Tradies – plumbers, carpenters, tilers, etc. These are the guys who are usually installing and constructing buildings and it would be great if they could assist with problems that occur after the building is completed. While some wise insights can be gleaned from tradespeople, they are not usually the best place to turn for complete advice re fixing building problems. A specialist trade person can have a very narrow focus on their own area of expertise. They do not generally have a wide enough area of knowledge to address challenging building problems. Written communication is often problematic as well. It takes a real commitment of time and energy to come up with building solutions – for a busy trades person who is running from job to job they do not generally have the focus or commitment needed to assist.
Builders – these are the people who sometimes have the required experience to come to grips with building problems. Because they deal with all aspects of buildings on a daily basis then they can be very useful. As a group however they are so focused on keeping their construction business up and running they are generally not interested in dealing with ongoing maintenance issues in buildings. Even where the problem is in one of their own buildings they are often unable to fix the problem. It is true to say that “the person who built the problem is frequently not able to fix the problem”. With many of the problems we deal with, the communication between builder and client has broken down completely and the owners are desperate for a solution from anywhere.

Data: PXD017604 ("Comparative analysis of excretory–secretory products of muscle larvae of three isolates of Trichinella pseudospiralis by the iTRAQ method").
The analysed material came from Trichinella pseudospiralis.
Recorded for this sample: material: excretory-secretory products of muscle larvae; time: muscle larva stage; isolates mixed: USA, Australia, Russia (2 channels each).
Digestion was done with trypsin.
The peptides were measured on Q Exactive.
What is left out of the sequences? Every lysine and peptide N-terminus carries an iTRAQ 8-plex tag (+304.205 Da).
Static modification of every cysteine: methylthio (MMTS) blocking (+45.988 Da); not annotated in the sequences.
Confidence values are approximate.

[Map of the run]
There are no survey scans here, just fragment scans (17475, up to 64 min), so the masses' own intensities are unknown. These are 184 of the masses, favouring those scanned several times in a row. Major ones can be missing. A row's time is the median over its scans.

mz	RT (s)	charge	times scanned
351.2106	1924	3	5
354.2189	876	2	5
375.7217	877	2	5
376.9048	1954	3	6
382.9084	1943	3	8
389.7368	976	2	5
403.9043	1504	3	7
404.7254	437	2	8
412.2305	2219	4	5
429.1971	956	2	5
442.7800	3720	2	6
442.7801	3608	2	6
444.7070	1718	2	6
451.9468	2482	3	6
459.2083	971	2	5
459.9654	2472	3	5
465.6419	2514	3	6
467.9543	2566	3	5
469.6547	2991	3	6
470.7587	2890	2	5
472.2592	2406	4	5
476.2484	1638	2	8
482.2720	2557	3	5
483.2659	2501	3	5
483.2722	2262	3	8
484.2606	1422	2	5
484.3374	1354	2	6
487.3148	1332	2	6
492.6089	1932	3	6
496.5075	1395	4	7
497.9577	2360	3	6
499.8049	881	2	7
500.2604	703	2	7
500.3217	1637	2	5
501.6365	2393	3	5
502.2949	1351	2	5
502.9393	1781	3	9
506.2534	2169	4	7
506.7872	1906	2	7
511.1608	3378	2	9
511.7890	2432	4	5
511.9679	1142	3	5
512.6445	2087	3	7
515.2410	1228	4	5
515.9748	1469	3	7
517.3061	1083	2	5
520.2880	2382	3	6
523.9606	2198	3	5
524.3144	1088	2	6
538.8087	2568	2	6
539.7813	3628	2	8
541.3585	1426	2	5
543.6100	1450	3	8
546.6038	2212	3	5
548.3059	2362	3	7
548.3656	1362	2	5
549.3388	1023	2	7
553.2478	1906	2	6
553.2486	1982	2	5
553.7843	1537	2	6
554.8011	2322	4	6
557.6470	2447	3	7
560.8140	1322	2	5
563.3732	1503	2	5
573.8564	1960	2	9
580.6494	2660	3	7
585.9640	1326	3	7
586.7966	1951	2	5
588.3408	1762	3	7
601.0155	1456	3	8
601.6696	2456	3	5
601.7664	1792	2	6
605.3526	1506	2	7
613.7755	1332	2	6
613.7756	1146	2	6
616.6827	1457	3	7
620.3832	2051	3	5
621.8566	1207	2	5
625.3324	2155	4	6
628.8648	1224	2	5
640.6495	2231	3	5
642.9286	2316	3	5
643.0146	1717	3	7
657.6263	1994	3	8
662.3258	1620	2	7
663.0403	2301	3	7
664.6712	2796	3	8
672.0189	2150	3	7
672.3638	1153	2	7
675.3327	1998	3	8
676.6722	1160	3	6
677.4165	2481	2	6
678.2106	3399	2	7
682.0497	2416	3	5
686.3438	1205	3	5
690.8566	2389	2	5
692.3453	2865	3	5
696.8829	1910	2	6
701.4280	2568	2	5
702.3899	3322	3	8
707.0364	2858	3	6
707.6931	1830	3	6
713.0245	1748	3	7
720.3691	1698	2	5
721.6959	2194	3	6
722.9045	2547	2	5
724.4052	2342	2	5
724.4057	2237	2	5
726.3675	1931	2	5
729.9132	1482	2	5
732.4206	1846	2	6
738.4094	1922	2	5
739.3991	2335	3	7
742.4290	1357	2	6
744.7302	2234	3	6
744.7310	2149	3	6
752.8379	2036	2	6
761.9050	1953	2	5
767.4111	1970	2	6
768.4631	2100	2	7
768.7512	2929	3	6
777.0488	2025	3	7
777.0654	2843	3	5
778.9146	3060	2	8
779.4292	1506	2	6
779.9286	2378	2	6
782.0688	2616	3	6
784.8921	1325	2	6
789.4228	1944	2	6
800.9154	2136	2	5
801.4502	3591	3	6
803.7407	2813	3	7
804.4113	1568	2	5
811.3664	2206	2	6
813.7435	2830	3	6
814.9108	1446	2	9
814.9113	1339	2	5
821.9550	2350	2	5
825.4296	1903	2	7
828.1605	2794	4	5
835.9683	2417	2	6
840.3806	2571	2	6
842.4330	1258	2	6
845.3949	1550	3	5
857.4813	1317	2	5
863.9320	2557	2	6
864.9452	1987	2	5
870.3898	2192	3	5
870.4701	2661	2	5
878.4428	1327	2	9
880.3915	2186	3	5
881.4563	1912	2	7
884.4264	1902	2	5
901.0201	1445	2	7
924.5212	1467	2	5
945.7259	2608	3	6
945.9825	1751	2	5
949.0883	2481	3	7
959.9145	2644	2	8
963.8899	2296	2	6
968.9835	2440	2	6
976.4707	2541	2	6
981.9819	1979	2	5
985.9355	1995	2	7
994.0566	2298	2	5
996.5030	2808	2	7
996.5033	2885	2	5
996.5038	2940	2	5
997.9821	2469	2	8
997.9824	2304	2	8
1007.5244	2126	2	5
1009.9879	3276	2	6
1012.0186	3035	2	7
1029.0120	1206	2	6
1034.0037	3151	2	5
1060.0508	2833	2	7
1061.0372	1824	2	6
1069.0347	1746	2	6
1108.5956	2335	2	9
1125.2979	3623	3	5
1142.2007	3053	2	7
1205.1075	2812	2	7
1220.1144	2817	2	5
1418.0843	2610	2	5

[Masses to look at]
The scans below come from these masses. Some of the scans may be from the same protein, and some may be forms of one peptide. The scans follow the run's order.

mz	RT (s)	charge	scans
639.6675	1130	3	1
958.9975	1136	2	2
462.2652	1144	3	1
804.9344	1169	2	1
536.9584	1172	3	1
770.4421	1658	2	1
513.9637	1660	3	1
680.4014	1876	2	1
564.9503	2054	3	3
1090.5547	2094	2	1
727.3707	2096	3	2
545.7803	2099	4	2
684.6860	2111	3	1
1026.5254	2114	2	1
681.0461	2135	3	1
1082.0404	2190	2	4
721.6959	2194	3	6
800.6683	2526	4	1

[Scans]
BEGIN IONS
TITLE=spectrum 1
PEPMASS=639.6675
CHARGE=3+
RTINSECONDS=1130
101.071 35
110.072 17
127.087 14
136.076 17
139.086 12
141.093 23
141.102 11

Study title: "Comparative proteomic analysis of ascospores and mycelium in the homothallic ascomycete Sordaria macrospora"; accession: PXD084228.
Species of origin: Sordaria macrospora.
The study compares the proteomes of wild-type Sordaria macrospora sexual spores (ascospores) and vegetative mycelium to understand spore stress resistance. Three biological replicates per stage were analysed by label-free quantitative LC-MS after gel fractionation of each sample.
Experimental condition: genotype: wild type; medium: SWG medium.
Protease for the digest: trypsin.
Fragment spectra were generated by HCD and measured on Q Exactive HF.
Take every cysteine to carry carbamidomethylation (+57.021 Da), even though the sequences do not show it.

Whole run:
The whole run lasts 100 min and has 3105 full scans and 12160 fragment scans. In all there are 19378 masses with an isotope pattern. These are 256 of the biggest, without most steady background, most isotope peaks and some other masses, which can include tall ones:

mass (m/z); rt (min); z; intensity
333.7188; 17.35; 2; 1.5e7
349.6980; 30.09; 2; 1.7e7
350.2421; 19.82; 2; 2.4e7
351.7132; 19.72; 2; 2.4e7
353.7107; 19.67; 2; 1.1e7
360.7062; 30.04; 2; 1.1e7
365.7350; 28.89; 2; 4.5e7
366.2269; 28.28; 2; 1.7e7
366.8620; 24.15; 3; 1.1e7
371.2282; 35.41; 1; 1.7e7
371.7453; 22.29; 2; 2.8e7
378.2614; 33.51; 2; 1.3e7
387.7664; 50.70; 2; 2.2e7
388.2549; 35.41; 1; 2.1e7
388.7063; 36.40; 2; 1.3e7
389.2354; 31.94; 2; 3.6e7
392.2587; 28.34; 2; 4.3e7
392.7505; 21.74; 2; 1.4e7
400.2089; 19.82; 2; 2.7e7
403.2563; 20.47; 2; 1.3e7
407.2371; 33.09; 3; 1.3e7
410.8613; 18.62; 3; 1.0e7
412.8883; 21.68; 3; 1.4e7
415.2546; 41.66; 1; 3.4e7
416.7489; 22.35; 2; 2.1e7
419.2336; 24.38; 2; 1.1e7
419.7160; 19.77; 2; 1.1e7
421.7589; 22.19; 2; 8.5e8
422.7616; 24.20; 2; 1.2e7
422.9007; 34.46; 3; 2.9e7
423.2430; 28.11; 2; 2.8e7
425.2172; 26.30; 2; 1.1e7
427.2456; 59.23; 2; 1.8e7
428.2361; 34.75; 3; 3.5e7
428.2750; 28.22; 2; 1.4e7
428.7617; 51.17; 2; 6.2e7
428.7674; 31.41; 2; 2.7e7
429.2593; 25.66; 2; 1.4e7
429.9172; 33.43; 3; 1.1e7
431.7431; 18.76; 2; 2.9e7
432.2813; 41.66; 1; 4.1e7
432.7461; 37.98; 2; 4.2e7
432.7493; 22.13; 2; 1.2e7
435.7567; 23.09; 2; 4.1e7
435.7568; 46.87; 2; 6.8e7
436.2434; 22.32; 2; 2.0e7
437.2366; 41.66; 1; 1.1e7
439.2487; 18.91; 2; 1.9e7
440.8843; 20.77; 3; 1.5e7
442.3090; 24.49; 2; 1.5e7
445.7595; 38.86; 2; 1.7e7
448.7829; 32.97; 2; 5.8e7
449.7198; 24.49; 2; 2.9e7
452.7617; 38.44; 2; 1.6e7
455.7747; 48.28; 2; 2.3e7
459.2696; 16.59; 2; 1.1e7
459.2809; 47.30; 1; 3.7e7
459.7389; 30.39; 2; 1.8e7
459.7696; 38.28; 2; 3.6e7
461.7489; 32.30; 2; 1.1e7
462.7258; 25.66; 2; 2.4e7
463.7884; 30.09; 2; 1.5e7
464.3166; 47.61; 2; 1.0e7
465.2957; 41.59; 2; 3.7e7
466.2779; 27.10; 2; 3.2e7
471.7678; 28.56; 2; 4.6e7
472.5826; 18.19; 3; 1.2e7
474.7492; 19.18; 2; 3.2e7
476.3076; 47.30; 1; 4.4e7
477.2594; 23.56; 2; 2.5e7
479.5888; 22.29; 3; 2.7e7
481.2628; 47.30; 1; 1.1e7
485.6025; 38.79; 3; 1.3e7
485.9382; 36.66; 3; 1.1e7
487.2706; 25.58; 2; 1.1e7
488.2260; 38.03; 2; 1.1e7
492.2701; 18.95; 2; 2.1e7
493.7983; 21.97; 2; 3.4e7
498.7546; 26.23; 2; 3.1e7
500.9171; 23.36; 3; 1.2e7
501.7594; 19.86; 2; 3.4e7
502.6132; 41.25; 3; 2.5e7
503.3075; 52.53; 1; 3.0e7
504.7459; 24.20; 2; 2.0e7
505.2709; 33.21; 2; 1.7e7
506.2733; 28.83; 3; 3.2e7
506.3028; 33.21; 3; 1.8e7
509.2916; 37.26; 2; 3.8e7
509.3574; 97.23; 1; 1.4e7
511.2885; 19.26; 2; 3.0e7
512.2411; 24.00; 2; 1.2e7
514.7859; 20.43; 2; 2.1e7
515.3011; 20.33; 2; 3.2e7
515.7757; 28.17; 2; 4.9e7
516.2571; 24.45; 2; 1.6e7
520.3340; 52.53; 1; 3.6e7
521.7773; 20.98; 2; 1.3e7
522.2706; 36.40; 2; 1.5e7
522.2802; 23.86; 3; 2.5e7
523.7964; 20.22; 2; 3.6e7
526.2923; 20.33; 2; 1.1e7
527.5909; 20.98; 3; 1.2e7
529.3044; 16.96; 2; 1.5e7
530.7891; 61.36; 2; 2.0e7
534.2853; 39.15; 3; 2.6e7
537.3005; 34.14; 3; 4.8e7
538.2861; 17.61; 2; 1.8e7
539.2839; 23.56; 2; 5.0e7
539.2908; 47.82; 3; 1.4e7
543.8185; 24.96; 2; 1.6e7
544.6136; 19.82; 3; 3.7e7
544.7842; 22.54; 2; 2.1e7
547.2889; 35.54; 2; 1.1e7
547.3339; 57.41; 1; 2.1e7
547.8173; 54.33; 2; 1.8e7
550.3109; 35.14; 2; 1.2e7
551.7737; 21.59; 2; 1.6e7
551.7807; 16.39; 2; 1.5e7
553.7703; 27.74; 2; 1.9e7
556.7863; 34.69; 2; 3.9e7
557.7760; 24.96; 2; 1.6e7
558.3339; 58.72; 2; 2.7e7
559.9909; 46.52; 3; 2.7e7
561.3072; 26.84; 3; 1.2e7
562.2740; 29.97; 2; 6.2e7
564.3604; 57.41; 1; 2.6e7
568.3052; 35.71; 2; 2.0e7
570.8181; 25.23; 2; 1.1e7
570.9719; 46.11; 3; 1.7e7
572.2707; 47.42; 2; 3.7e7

So, where to turn for help??
Maybe the best answer to this question is to give a list of important attributes that are needed to successfully work in this area:
- Show a commitment to maintenance and repair work on buildings. This gives the required depth of experience combined with a focus for dealing with ongoing building issues that should give a good outcome.
- Written and verbal communication – a high standard of communication is essential to convey information to the various parties involved.
- A focus on finding cost effective solutions to building problems.
- An understanding that not all problems are fully “fixable”. Mostly a range of solutions are available with different costs and levels of effectiveness.
- A proven track record.
- A sound understanding of basic principles – the most obvious being that “water flows downhill”!
- A high level of care about the outcomes of clients’ building problems.
But back to the story about the leaking balcony. Once the building had been assessed and levels determined, the following facts became apparent.